As the Transformers brand reached its peak in 1986 Hasbro unleashed a gamut of new toys and merchandise. However, they had nearly exhausted Takara’s former Diaclone designs, and thus turned to unfinished ideas for that series. Most of these new designs were Combiners, which had proved wildly popular with 1985’s Devastator. One of these new combiners was Groove, a white Harley-Davidson FLH Electra Glide 1340 (with a front faring resembling a 1983 Honda GoldWing).
Groove was originally conceptualized for a Diaclone subseries called “Jizai Gattai”, or Free Combination, which would have included the Stunticons, Combaticons, Aerialbots, Protectobots, and Metroplex. Each team had a theme, each limb figure could combine with any other team leader as any limb, and each leader figure had some sort of base mode, usually, with a spring-loaded vehicle launcher. All the figures could also interact with Metroplex. However, Transformers’ imminent success put Diaclone and Jizai Gattai on ice. It was Transformers’ long term success that saw these designs to completion, however. Groove was designed by Kaoru Matsumoto. His US Patent, titled Reconfigurable toy autobike (aka Transformers G1 Groove) was filed on October 24, 1985 (U.S. Patent No. USD296801 S).
Groove transforms into a modified Harley-Davidson FLH Electra Glide police motorcycle. He features a fair deal of molded realistic detail, despite the Honda Goldwing front fairing, twin molded headlights, and windshield. He features accurately molded V-Twin engine on the asymmetrical chromed sides of the motorcycle, as well as detailed molding of the distinctive front fender and saddle bags. Police stickers decorate his gas tank, but he lacks any semblance of police lights or equipment. He features two large rolling wheels, as well as small nubs under his exhaust pipes that help the motorcycle to balance upright. He can transform into an “Attack Bike” by attaching his two large cannons to the pegs on his trunk. His transformation is very simple, but somewhat unusual. The seat splits and rotates to the back of the bike to form his feet, while the chrome engine panels slide down to form the robot's arms. Finally, the front fork is rotated around to the top of the bike, and the robot's head is tilted forward. The robot mode is scantly decorated, and only distinguished from the bottom of the motorcycle by the molded chestplate. He can wield his large cannons on the sides of his legs, and his pistol by a horzontal peg that plugs into a sideways hole through the end of his arm. As a “Scramble City” combiner, Groove can transform into any combiner’s leg or arm by flipping front wheel back, or flipping the head down toward the chest, respectively, and attaching the appropriate accessory. He typically forms Defensor’s right leg.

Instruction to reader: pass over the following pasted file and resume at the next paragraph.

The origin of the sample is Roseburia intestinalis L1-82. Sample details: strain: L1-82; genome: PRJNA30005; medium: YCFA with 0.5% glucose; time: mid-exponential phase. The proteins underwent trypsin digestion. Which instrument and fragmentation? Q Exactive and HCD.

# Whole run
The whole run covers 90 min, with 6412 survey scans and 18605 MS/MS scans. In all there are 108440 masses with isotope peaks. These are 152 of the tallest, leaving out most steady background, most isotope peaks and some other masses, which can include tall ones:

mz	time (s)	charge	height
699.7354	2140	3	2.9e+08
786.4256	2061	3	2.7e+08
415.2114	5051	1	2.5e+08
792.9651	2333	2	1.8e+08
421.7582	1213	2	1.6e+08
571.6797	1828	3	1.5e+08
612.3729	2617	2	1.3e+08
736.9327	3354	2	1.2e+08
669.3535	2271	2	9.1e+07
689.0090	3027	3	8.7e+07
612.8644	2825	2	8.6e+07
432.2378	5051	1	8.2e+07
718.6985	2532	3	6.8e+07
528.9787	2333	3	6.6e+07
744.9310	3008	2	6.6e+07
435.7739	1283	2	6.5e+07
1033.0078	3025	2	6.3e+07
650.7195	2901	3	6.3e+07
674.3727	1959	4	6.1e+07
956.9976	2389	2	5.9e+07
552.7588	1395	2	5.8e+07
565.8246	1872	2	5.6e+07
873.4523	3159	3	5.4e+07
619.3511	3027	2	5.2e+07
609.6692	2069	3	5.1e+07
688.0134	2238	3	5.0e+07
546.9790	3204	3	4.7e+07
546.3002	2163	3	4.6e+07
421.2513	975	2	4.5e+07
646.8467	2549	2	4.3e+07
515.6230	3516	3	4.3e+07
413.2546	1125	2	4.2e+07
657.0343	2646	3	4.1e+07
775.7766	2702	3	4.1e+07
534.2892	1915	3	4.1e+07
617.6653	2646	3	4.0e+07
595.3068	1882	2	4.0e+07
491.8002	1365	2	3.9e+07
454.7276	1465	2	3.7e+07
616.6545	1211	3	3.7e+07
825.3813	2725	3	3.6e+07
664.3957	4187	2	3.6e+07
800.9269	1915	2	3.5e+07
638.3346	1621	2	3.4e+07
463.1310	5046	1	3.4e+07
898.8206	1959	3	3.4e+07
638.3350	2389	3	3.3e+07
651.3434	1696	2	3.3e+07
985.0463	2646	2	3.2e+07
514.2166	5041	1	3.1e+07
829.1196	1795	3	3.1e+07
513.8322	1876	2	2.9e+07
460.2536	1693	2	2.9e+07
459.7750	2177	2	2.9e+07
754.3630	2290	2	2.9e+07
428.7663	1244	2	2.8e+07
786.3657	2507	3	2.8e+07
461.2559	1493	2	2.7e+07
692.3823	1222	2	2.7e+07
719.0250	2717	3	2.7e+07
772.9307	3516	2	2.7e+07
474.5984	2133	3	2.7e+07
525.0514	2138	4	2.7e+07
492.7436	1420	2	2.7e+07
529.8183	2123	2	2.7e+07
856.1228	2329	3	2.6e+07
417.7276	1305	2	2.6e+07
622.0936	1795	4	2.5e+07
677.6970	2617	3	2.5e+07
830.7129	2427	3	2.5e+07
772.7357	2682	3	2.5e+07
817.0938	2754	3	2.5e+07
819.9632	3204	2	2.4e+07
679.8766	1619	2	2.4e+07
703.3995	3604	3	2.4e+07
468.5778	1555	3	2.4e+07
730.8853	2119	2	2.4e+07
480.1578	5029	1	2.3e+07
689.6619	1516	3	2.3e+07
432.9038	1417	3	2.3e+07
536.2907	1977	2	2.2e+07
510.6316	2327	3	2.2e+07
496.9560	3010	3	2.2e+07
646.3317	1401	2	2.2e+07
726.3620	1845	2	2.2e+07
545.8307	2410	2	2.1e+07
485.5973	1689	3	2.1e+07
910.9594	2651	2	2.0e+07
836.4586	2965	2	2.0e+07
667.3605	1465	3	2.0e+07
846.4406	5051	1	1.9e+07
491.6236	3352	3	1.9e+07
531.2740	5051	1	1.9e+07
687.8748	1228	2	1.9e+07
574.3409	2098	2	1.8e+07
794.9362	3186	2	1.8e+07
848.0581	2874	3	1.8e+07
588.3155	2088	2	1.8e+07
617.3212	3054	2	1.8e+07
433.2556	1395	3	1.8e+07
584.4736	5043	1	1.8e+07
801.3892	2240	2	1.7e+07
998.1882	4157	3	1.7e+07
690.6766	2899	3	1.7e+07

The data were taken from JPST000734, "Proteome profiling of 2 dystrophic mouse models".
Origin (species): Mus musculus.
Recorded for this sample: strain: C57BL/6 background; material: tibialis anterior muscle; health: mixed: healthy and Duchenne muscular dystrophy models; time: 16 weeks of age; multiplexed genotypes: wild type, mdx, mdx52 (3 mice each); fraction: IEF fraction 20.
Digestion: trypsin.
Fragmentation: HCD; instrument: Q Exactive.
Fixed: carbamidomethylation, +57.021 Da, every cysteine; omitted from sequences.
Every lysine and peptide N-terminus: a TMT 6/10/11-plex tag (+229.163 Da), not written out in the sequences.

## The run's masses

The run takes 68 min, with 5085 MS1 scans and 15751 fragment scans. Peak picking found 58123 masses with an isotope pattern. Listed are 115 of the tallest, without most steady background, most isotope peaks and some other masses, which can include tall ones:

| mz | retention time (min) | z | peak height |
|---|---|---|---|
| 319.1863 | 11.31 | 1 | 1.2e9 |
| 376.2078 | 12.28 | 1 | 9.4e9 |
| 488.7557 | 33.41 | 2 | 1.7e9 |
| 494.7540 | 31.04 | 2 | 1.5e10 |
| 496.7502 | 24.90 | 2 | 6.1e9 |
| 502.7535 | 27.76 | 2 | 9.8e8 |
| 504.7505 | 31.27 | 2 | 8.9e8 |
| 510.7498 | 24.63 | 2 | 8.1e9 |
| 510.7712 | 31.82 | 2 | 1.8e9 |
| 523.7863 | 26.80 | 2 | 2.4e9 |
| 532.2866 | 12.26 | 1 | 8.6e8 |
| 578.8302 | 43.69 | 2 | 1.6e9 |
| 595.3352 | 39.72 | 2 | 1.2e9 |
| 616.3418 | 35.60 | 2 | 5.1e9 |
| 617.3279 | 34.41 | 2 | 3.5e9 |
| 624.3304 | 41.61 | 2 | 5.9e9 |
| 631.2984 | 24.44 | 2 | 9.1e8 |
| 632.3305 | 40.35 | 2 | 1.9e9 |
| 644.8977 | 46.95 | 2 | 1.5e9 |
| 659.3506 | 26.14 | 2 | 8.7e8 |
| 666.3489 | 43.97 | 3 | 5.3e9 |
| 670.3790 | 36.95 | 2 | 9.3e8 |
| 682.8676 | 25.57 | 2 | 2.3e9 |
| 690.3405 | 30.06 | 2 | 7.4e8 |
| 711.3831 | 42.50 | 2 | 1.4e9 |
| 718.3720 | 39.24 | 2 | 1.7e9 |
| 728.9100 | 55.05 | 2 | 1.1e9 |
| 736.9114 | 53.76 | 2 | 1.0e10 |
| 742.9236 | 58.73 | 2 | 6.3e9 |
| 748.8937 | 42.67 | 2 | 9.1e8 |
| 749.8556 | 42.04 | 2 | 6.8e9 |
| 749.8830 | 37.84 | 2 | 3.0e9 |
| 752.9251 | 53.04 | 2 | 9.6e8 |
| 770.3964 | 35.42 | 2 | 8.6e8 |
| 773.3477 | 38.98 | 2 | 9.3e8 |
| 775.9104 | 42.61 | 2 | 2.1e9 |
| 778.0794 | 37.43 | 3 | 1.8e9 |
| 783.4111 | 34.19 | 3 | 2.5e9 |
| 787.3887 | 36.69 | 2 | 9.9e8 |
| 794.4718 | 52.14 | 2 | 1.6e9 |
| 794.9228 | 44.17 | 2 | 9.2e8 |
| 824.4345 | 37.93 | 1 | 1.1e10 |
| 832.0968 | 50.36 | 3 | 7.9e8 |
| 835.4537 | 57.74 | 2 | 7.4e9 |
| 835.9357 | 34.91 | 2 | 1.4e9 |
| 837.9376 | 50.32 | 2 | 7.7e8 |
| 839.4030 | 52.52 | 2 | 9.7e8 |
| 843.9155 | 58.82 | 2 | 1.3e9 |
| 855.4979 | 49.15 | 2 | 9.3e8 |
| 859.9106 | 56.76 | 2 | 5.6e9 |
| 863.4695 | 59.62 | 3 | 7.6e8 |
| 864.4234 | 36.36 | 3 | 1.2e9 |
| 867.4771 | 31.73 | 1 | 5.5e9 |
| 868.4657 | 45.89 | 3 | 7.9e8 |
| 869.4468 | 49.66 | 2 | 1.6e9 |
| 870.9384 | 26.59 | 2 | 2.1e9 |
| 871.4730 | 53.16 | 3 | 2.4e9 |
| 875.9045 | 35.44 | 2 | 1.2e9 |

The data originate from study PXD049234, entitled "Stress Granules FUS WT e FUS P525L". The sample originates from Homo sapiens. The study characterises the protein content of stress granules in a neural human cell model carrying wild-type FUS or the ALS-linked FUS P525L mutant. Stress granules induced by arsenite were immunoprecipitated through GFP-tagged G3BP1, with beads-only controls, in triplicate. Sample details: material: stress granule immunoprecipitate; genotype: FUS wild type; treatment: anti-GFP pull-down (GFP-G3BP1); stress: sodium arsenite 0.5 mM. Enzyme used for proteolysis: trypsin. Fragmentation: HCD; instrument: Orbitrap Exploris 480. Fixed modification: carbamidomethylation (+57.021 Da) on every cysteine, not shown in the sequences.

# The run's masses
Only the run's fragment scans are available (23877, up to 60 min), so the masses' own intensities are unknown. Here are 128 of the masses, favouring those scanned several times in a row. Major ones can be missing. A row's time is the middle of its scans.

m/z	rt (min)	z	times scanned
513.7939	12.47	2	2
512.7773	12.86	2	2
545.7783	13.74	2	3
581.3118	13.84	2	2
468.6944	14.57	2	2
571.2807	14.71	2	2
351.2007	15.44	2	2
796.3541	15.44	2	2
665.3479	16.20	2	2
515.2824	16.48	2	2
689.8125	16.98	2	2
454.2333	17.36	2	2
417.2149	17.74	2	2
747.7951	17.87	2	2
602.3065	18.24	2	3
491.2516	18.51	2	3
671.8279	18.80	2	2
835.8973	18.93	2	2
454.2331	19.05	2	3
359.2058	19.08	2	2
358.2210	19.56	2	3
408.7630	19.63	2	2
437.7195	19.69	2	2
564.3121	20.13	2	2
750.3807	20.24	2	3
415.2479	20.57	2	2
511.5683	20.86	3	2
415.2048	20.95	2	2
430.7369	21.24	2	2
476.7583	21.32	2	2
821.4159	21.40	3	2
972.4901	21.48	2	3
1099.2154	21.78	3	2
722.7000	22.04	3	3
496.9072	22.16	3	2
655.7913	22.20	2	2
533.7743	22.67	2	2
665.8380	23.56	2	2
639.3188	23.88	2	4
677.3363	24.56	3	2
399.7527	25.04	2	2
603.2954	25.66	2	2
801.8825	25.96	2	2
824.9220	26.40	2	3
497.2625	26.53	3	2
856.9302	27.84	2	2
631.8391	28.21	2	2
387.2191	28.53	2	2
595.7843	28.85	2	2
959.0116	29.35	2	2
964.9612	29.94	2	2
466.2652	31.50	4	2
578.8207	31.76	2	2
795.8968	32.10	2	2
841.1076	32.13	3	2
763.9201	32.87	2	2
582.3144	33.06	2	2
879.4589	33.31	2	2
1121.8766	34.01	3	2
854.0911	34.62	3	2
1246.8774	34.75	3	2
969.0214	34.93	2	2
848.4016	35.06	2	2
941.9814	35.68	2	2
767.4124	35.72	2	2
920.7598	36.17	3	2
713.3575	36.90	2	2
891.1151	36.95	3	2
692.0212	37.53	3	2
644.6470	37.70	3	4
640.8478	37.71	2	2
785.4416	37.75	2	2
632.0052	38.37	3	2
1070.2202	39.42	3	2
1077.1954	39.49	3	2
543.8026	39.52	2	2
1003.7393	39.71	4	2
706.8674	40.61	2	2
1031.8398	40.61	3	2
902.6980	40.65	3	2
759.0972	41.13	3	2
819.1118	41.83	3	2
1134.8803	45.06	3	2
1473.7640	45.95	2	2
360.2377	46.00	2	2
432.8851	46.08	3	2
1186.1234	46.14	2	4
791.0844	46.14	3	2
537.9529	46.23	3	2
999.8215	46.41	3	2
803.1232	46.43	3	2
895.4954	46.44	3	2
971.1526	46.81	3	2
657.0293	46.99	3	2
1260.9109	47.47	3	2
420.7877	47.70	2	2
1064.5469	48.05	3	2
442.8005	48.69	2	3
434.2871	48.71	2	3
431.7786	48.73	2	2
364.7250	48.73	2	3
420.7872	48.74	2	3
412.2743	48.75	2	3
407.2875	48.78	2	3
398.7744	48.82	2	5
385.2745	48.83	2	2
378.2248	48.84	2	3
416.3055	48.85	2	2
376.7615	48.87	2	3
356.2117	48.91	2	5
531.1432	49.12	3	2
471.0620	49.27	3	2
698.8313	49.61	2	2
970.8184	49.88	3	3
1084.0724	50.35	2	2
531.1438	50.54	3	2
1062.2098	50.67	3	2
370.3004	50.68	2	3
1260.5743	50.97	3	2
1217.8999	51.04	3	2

Take care when removing Groove, or any other combiner limb, from a leader figure’s socket.
Groove has several production variations over the course of G1. Early 1986 figures had a gold-colored die-cast metal chest, while later 1986 and 1987 production used an unpainted silver plastic chest. A third variant exists from 1991 that does not have a rubsign on the windshield, but the indent was not filled in.
Groove was available individually carded or in a Defensor gift set in 1986. Due to the popularity of combiners, he was available again in 1987, packaged with or without a random Autobot Decoy. He was available in 1991 in Europe’s continuation of G1, without a rubsign.
Redecos & Retools
Groove’ mold was used again in 1992 to make Operation Combination Sparkride, available only in the Guard City gift set. Groove was slated to be released in G2, neon orange and teal. Though the G2 Protectobots were cancelled, a handful of samples exist, including some sealed examples.